Prehistoric Europeans told legends about powerful, mysterious female
makers of European stone tombs called dolmens and cromlechs. On the one
hand, they were said to bestow riches and fertility on individuals, and
fantastic gifts like the skills of brewing beer and farming; all they
wanted in return was a little milk.
On the other hand, they were described as angry snakes guarded by
bulls, cursing people and hoarding the very gold of the sun. They were
imagined as beautiful cloven-hoofed, snake- or bull-women, who guarded
the dolmens and could speak with the dead, spin the rays of the sun, and
even create the world.
In her master’s thesis of 2014, archaeologist Henna Lindström of the
University of Helsinki in Finland wrote of the folktales and legends
that grew up around the supposed supernatural makers and guardians of
Portuguese dolmens. Lindström’s fascinating paper details stories from
other parts of Europe as well about the Mouras Encantadas, as the
mysterious women are called in Portugal.
Casa da Moura ("House of the Moura”), a dolmen in Portugal
Carbon dating shows the people of Europe began building megalithic
tombs between 4800 and 3800 B.C., corresponding to about the beginning
of the New Stone Age or Neolithic period. At first, the megaliths were
menhirs, or single standing stones; then people made cromlechs, or stone
circles. There are thousands of known megaliths in Iberia alone. People
in Portugal were among the first to build megaliths, around 4800 B.C.
As for the women who built them, "Folklore makes it clear that these
women are about omnipotent—they have everlasting life, youth, beauty and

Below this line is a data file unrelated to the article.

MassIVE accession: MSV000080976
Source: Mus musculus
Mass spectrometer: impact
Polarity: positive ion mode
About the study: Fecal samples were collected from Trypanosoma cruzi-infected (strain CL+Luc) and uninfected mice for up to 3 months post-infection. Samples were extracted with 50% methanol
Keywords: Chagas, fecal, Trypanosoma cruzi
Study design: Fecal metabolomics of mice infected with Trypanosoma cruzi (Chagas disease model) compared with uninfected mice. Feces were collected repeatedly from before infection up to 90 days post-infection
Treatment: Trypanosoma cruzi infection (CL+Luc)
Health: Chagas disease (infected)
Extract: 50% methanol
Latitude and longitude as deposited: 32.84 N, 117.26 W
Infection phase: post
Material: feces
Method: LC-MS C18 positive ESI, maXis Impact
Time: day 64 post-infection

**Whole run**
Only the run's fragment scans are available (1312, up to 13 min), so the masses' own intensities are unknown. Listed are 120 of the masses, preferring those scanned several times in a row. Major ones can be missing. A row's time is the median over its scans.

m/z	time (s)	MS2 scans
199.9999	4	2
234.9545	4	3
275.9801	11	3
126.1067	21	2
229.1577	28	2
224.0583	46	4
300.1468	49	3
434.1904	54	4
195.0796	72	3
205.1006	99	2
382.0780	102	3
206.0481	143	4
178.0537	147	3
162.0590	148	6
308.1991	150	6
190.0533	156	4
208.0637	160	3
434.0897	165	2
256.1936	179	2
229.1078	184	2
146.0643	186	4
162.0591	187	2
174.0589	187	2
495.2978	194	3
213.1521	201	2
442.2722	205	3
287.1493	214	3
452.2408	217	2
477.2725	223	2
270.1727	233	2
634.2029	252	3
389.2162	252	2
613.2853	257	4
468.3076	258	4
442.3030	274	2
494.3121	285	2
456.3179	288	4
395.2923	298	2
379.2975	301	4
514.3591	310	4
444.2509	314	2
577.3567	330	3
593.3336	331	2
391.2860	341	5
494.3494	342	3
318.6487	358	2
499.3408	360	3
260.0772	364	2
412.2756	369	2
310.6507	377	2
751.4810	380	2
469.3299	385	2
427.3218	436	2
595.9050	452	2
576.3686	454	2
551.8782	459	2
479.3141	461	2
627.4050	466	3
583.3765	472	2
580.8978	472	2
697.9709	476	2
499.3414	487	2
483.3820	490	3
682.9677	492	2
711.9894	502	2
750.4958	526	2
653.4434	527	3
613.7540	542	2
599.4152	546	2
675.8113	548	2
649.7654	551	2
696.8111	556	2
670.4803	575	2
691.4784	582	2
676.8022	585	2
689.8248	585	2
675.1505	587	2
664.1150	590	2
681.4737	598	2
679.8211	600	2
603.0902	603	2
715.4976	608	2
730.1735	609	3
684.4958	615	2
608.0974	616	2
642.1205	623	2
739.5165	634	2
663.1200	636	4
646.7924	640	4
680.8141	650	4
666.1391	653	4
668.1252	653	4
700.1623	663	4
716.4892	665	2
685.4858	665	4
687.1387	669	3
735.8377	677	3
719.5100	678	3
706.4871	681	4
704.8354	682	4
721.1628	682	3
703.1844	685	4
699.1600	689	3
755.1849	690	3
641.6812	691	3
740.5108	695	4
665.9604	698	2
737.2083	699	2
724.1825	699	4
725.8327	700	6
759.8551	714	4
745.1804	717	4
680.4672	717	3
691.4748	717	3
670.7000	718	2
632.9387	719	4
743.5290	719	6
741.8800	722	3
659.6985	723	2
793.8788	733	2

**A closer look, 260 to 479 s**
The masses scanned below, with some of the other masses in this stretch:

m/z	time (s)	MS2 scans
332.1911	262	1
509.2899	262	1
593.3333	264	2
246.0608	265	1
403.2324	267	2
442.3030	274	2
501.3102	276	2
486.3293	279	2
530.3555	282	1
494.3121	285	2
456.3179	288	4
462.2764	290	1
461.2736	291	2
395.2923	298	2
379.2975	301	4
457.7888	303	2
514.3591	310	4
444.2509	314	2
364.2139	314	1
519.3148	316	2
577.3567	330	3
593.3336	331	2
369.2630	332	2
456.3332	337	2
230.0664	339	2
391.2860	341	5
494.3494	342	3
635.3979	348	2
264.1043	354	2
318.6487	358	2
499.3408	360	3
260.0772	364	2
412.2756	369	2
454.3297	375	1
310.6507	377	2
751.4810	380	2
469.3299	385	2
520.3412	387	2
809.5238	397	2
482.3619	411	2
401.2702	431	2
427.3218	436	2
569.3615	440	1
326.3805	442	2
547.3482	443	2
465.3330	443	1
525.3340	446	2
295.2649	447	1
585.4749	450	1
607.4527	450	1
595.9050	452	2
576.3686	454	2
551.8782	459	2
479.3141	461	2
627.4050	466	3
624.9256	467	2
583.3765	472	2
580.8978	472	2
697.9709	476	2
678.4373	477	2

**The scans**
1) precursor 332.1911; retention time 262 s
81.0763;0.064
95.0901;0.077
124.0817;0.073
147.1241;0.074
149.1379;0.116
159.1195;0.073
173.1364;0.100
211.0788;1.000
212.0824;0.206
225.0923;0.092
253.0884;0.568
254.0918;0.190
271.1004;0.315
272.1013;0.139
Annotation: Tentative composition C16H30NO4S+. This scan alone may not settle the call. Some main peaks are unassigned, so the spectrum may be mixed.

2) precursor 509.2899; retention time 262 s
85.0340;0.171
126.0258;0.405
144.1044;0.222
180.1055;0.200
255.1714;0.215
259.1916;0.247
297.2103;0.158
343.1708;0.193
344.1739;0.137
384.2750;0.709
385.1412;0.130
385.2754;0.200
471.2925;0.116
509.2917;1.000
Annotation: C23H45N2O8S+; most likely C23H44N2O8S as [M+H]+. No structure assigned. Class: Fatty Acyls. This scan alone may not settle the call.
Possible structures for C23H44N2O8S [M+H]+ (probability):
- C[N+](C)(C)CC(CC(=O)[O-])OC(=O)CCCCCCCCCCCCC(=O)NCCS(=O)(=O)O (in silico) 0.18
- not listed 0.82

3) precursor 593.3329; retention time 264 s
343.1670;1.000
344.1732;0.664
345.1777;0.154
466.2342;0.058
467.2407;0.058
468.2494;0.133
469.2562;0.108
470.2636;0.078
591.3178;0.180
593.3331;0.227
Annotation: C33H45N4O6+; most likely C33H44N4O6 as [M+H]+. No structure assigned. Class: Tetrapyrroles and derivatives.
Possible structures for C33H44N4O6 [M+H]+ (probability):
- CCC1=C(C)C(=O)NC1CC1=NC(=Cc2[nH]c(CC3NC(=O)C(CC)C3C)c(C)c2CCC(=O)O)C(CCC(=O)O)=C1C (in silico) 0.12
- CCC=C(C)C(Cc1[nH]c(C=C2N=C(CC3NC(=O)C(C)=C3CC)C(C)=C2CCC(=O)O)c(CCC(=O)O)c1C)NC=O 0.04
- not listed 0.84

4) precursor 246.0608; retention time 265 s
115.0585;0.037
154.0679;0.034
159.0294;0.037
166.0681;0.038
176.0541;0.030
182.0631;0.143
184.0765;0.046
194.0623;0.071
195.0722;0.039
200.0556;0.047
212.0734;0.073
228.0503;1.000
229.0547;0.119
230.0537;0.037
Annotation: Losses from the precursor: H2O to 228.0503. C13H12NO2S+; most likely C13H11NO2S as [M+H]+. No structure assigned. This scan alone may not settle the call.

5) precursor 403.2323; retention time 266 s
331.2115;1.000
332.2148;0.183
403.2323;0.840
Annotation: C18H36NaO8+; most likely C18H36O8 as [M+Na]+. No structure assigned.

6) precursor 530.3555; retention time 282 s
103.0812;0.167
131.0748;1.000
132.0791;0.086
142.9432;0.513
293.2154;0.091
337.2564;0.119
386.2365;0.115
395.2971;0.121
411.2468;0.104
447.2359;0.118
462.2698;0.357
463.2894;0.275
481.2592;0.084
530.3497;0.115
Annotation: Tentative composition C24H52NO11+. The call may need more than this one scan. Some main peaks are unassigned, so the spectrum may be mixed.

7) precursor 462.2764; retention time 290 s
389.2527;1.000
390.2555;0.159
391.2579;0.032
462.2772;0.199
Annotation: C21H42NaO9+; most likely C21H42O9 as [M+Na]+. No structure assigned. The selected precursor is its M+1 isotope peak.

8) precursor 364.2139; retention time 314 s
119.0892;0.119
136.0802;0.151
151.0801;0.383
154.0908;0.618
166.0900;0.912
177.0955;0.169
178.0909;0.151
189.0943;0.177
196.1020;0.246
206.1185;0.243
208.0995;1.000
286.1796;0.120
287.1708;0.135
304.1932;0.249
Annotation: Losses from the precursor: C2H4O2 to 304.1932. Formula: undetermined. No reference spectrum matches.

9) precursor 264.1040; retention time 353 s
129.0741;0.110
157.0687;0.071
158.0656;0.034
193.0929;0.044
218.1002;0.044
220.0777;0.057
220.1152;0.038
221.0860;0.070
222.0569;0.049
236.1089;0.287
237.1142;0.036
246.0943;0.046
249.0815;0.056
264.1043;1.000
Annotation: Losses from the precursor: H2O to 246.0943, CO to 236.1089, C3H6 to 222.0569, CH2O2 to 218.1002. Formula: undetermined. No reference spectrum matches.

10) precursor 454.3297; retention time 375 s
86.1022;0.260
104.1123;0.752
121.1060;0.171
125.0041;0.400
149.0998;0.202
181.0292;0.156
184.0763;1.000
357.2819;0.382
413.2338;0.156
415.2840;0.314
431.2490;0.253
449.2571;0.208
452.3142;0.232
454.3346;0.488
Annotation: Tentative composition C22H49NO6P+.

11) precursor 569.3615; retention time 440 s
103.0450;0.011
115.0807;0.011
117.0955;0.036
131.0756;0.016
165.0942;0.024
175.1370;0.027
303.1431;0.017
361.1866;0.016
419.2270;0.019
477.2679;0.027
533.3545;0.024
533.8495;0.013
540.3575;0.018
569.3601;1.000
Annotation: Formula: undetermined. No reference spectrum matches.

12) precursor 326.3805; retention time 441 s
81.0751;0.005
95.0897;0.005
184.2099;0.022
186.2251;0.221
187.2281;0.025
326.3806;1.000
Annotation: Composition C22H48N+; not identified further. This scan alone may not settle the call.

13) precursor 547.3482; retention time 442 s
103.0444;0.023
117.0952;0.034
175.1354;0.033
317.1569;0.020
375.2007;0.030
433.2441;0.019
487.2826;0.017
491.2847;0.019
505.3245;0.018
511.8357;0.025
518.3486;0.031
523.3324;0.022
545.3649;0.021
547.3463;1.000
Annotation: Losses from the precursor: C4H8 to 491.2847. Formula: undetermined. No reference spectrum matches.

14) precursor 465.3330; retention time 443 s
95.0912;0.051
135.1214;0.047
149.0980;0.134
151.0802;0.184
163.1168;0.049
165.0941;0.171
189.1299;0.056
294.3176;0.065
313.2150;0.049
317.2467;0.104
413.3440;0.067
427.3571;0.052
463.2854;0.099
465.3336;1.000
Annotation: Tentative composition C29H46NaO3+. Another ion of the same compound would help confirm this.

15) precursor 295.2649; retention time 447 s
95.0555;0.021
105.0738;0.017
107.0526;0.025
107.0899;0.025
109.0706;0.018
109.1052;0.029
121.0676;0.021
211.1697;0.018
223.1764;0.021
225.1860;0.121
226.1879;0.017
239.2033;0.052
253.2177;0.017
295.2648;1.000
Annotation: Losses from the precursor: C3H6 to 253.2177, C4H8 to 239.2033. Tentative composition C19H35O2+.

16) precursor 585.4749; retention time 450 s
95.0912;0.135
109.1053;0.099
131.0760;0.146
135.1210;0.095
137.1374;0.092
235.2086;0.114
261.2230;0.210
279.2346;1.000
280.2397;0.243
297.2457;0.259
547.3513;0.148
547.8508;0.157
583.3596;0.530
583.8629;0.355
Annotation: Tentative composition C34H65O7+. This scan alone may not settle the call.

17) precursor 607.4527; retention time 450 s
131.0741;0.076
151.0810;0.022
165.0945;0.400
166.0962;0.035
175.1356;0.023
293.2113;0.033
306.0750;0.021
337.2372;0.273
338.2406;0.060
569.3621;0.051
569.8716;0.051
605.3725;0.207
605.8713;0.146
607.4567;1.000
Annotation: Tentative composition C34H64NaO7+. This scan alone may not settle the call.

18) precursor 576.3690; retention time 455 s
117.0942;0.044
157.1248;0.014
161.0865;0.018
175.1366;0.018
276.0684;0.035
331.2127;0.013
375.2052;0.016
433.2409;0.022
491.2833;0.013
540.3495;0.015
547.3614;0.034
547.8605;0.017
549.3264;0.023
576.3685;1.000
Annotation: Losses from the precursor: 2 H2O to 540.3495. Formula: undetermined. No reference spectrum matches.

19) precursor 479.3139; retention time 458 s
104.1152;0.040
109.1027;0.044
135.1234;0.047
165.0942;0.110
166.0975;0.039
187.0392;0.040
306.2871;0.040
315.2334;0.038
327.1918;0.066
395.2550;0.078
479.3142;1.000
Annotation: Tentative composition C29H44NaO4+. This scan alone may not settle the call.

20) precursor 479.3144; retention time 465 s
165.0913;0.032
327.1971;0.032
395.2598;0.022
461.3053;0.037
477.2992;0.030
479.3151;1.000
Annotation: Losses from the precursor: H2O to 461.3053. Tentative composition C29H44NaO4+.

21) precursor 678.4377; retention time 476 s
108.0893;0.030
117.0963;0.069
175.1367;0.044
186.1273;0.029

riches, wisdom and skills, which they [taught] to people. [A] big part
of these skills connects the Mouras … to the Neolithic revolution—Mouras
taught people spinning, weaving, cheesemaking, brewing, and plowing,
and gave sheep, pigs, and cows as gifts for people,” Lindström wrote.
"[A] big part of
these skills connects the Mouras … to the Neolithic revolution—Mouras
taught people spinning, weaving, cheesemaking, brewing, and plowing.”
, University of Helsinki
Linguistics connects the Portuguese Mouras to many other European
goddesses, including the Greek Moirae, or Fates, who held everyone’s
destinies in their minds and to whom even Zeus had to answer.
Mouras were also said to have lived in the world before people were
made. When people appeared, the Mouras acted as cultural heroes,
teaching people farming and animal husbandry, navigation of the sea, and
graves in Fornos de Algodres, Portugal, said to be the place where the
Mouras kneaded bread.
The Mouras "came to the [land] … in the beginning of time and shaped
it—its hills and valley and rivers, dolmens and menhir and red paintings
on the rocks, and gave birth to children, who possibly became the
ancestors of the community telling the legend,” Lindström wrote.
Writing of the dolmens themselves, Lindström said: "The art and
symbols in Portuguese dolmens, and their orientation towards the rising
sun or equinoctial full moon can be seen as telling about their faith in
rebirth. The art itself can be seen as made to guide people—living,
dead and unborn—to travel between worlds of living and dead. Megalithic
graves were burial sites and places for ritual burials, but it is very
plausible it wasn’t their only and maybe not even their main function.
It is likely that they were, like the churches in Christian times,
spiritual centers around which the community got together to celebrate
important dates and happenings, to negotiate and agree about matters
concerning the whole community and to strengthen their communality.”
She said Christian bishops in later years banned annual celebrations
around dolmens. The Church also destroyed some dolmens and declared
others sacred Christian sites. Nevertheless, the legend of the Mouras
have withstood the passage of time.